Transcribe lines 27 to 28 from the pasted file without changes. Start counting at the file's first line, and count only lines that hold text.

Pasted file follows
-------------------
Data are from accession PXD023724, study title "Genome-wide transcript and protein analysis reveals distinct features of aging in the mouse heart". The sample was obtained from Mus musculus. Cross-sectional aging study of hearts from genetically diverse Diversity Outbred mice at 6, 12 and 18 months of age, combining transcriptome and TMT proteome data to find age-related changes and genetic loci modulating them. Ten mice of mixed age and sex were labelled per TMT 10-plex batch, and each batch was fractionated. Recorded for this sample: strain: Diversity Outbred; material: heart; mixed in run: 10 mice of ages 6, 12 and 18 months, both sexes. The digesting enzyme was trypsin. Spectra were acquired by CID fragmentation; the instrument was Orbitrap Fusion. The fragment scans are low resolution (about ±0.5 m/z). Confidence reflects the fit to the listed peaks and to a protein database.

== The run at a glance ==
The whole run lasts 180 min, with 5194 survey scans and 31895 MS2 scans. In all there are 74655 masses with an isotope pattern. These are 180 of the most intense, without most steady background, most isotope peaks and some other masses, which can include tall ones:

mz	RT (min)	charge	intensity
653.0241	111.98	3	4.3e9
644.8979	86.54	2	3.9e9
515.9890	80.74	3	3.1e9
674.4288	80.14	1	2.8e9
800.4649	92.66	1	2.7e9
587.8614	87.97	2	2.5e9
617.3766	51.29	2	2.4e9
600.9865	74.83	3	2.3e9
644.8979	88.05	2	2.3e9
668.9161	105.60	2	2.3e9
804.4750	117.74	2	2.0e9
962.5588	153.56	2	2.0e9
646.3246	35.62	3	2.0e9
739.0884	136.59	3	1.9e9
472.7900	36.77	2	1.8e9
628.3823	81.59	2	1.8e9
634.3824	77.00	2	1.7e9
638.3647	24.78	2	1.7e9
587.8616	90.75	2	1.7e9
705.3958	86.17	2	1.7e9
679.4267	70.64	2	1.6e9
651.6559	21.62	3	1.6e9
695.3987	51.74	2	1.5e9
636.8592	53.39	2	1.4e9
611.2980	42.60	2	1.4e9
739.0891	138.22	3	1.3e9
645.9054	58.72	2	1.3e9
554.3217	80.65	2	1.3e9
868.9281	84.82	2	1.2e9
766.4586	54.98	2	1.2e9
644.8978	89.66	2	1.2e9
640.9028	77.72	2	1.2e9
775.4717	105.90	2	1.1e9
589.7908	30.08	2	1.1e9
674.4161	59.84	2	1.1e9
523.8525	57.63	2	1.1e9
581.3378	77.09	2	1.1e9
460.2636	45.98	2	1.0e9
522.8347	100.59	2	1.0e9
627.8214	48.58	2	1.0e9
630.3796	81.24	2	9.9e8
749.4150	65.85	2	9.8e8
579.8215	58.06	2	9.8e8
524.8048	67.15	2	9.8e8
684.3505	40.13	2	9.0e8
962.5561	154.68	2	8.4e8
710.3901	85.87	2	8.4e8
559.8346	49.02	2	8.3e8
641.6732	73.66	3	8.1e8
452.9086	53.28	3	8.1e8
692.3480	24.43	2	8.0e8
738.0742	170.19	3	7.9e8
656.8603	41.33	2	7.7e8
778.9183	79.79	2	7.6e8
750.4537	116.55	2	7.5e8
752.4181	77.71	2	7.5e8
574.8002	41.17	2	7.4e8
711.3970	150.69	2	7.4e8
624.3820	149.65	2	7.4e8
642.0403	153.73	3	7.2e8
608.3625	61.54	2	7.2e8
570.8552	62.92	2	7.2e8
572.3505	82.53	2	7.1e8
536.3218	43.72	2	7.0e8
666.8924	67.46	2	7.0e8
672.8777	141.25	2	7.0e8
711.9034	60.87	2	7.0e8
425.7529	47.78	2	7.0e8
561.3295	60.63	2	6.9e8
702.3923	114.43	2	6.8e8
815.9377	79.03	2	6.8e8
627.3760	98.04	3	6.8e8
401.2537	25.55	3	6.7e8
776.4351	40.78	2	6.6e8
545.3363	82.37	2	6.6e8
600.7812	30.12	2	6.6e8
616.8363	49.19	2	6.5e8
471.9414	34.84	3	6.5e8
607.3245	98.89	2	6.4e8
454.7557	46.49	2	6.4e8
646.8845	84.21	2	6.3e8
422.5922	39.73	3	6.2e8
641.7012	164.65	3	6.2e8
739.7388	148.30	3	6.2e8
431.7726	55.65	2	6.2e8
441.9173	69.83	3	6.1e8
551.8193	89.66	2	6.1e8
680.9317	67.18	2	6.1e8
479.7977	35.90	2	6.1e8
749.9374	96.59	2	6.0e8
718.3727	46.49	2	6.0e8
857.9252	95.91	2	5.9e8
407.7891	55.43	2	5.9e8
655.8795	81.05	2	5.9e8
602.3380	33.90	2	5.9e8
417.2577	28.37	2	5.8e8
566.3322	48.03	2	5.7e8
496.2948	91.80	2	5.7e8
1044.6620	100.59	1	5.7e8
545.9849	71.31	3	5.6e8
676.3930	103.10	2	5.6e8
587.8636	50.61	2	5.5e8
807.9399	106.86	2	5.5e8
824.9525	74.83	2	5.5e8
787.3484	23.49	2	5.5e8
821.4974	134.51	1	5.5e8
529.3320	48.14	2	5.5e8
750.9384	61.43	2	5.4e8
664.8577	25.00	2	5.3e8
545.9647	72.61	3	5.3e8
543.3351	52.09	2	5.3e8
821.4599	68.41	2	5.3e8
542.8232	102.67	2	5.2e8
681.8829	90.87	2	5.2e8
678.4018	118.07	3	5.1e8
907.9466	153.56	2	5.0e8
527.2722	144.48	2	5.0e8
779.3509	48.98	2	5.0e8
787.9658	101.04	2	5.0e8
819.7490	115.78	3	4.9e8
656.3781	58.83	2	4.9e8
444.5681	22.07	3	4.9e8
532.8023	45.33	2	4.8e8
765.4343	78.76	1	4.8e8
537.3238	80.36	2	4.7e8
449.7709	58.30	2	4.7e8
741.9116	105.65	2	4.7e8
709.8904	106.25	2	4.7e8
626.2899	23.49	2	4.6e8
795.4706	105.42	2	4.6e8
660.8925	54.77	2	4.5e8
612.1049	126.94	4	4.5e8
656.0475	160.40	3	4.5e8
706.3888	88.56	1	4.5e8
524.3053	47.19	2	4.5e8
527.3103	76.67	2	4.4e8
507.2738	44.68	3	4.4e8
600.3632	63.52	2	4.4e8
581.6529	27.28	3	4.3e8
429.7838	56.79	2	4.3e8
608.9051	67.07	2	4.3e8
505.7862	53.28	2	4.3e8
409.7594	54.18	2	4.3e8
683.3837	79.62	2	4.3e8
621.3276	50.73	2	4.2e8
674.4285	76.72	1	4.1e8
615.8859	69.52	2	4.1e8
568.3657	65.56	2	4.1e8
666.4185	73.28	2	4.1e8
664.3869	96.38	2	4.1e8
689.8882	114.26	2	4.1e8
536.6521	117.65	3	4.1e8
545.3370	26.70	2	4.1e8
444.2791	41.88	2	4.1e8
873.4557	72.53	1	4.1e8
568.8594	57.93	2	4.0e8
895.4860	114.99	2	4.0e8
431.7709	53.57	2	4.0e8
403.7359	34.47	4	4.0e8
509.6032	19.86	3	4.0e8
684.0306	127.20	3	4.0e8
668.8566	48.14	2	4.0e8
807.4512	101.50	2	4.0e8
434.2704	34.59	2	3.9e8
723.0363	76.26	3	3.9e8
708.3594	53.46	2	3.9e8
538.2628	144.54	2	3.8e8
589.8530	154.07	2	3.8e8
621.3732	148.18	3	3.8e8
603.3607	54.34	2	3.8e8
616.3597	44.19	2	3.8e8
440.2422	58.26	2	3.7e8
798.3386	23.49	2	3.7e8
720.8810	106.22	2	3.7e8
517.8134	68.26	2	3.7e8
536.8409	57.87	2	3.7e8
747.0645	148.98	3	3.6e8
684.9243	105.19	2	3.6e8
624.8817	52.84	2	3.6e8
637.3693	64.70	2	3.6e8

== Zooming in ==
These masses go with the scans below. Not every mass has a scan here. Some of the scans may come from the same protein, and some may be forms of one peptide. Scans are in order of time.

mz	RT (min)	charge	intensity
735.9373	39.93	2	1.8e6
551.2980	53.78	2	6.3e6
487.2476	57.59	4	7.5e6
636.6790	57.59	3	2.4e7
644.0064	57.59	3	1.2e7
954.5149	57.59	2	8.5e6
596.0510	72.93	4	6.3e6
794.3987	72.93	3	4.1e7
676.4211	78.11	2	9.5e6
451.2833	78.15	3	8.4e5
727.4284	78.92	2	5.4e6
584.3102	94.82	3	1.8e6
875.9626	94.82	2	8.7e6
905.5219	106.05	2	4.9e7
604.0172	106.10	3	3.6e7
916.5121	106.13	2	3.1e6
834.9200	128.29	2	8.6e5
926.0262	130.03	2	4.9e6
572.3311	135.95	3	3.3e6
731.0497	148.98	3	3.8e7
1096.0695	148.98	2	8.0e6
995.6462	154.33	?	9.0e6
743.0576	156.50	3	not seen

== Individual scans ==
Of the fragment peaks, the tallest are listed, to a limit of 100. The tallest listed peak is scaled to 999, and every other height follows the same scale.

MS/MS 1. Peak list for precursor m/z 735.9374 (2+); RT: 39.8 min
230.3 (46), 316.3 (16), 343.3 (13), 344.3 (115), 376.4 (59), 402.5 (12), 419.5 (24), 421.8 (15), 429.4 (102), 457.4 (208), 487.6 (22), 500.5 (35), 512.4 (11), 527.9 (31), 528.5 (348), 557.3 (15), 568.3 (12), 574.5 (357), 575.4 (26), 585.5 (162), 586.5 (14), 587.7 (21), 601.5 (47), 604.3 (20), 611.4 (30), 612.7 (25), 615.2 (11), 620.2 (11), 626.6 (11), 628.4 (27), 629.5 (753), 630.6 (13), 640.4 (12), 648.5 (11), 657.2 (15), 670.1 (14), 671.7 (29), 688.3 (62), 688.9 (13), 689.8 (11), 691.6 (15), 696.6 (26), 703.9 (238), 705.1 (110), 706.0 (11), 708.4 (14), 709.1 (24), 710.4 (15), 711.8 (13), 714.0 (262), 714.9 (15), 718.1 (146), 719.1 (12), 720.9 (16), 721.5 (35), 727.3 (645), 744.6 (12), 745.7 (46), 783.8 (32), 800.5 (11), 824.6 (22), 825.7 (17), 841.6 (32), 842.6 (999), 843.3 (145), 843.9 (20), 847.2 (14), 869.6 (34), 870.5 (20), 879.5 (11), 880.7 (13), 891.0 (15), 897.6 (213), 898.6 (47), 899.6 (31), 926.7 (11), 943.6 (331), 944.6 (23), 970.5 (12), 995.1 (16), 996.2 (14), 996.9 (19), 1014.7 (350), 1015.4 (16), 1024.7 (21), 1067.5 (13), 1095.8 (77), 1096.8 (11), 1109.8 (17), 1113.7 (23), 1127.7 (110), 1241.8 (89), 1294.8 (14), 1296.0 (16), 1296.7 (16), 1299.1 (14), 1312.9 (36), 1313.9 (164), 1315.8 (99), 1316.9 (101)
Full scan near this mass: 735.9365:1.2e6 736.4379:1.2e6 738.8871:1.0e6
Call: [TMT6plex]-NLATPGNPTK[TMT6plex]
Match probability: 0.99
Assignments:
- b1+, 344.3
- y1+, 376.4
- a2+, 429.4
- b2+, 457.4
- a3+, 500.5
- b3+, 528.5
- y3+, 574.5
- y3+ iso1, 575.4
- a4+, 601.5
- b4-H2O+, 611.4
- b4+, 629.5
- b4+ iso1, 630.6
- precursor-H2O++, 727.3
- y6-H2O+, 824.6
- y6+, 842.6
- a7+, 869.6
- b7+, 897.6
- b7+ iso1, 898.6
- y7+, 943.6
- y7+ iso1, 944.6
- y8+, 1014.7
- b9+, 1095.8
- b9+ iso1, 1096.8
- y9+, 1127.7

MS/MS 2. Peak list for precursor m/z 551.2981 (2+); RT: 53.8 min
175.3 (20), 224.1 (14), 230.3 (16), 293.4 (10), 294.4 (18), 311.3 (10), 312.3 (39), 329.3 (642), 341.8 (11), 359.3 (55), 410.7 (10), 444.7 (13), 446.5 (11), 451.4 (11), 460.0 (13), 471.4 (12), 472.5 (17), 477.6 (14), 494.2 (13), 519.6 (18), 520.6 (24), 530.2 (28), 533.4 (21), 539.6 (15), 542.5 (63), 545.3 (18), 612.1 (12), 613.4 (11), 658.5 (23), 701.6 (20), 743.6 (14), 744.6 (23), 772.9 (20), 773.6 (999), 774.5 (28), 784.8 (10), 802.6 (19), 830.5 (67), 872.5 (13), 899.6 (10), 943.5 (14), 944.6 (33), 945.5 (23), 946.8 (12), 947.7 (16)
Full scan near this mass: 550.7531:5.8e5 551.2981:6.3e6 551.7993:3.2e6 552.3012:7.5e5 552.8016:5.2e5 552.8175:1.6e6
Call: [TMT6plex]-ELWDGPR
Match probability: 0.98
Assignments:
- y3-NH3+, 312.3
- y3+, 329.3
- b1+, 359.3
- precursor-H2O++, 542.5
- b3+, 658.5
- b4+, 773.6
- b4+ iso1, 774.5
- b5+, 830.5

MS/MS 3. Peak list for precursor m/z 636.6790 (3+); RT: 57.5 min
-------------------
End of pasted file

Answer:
695.3987	51.74	2	1.5e9
636.8592	53.39	2	1.4e9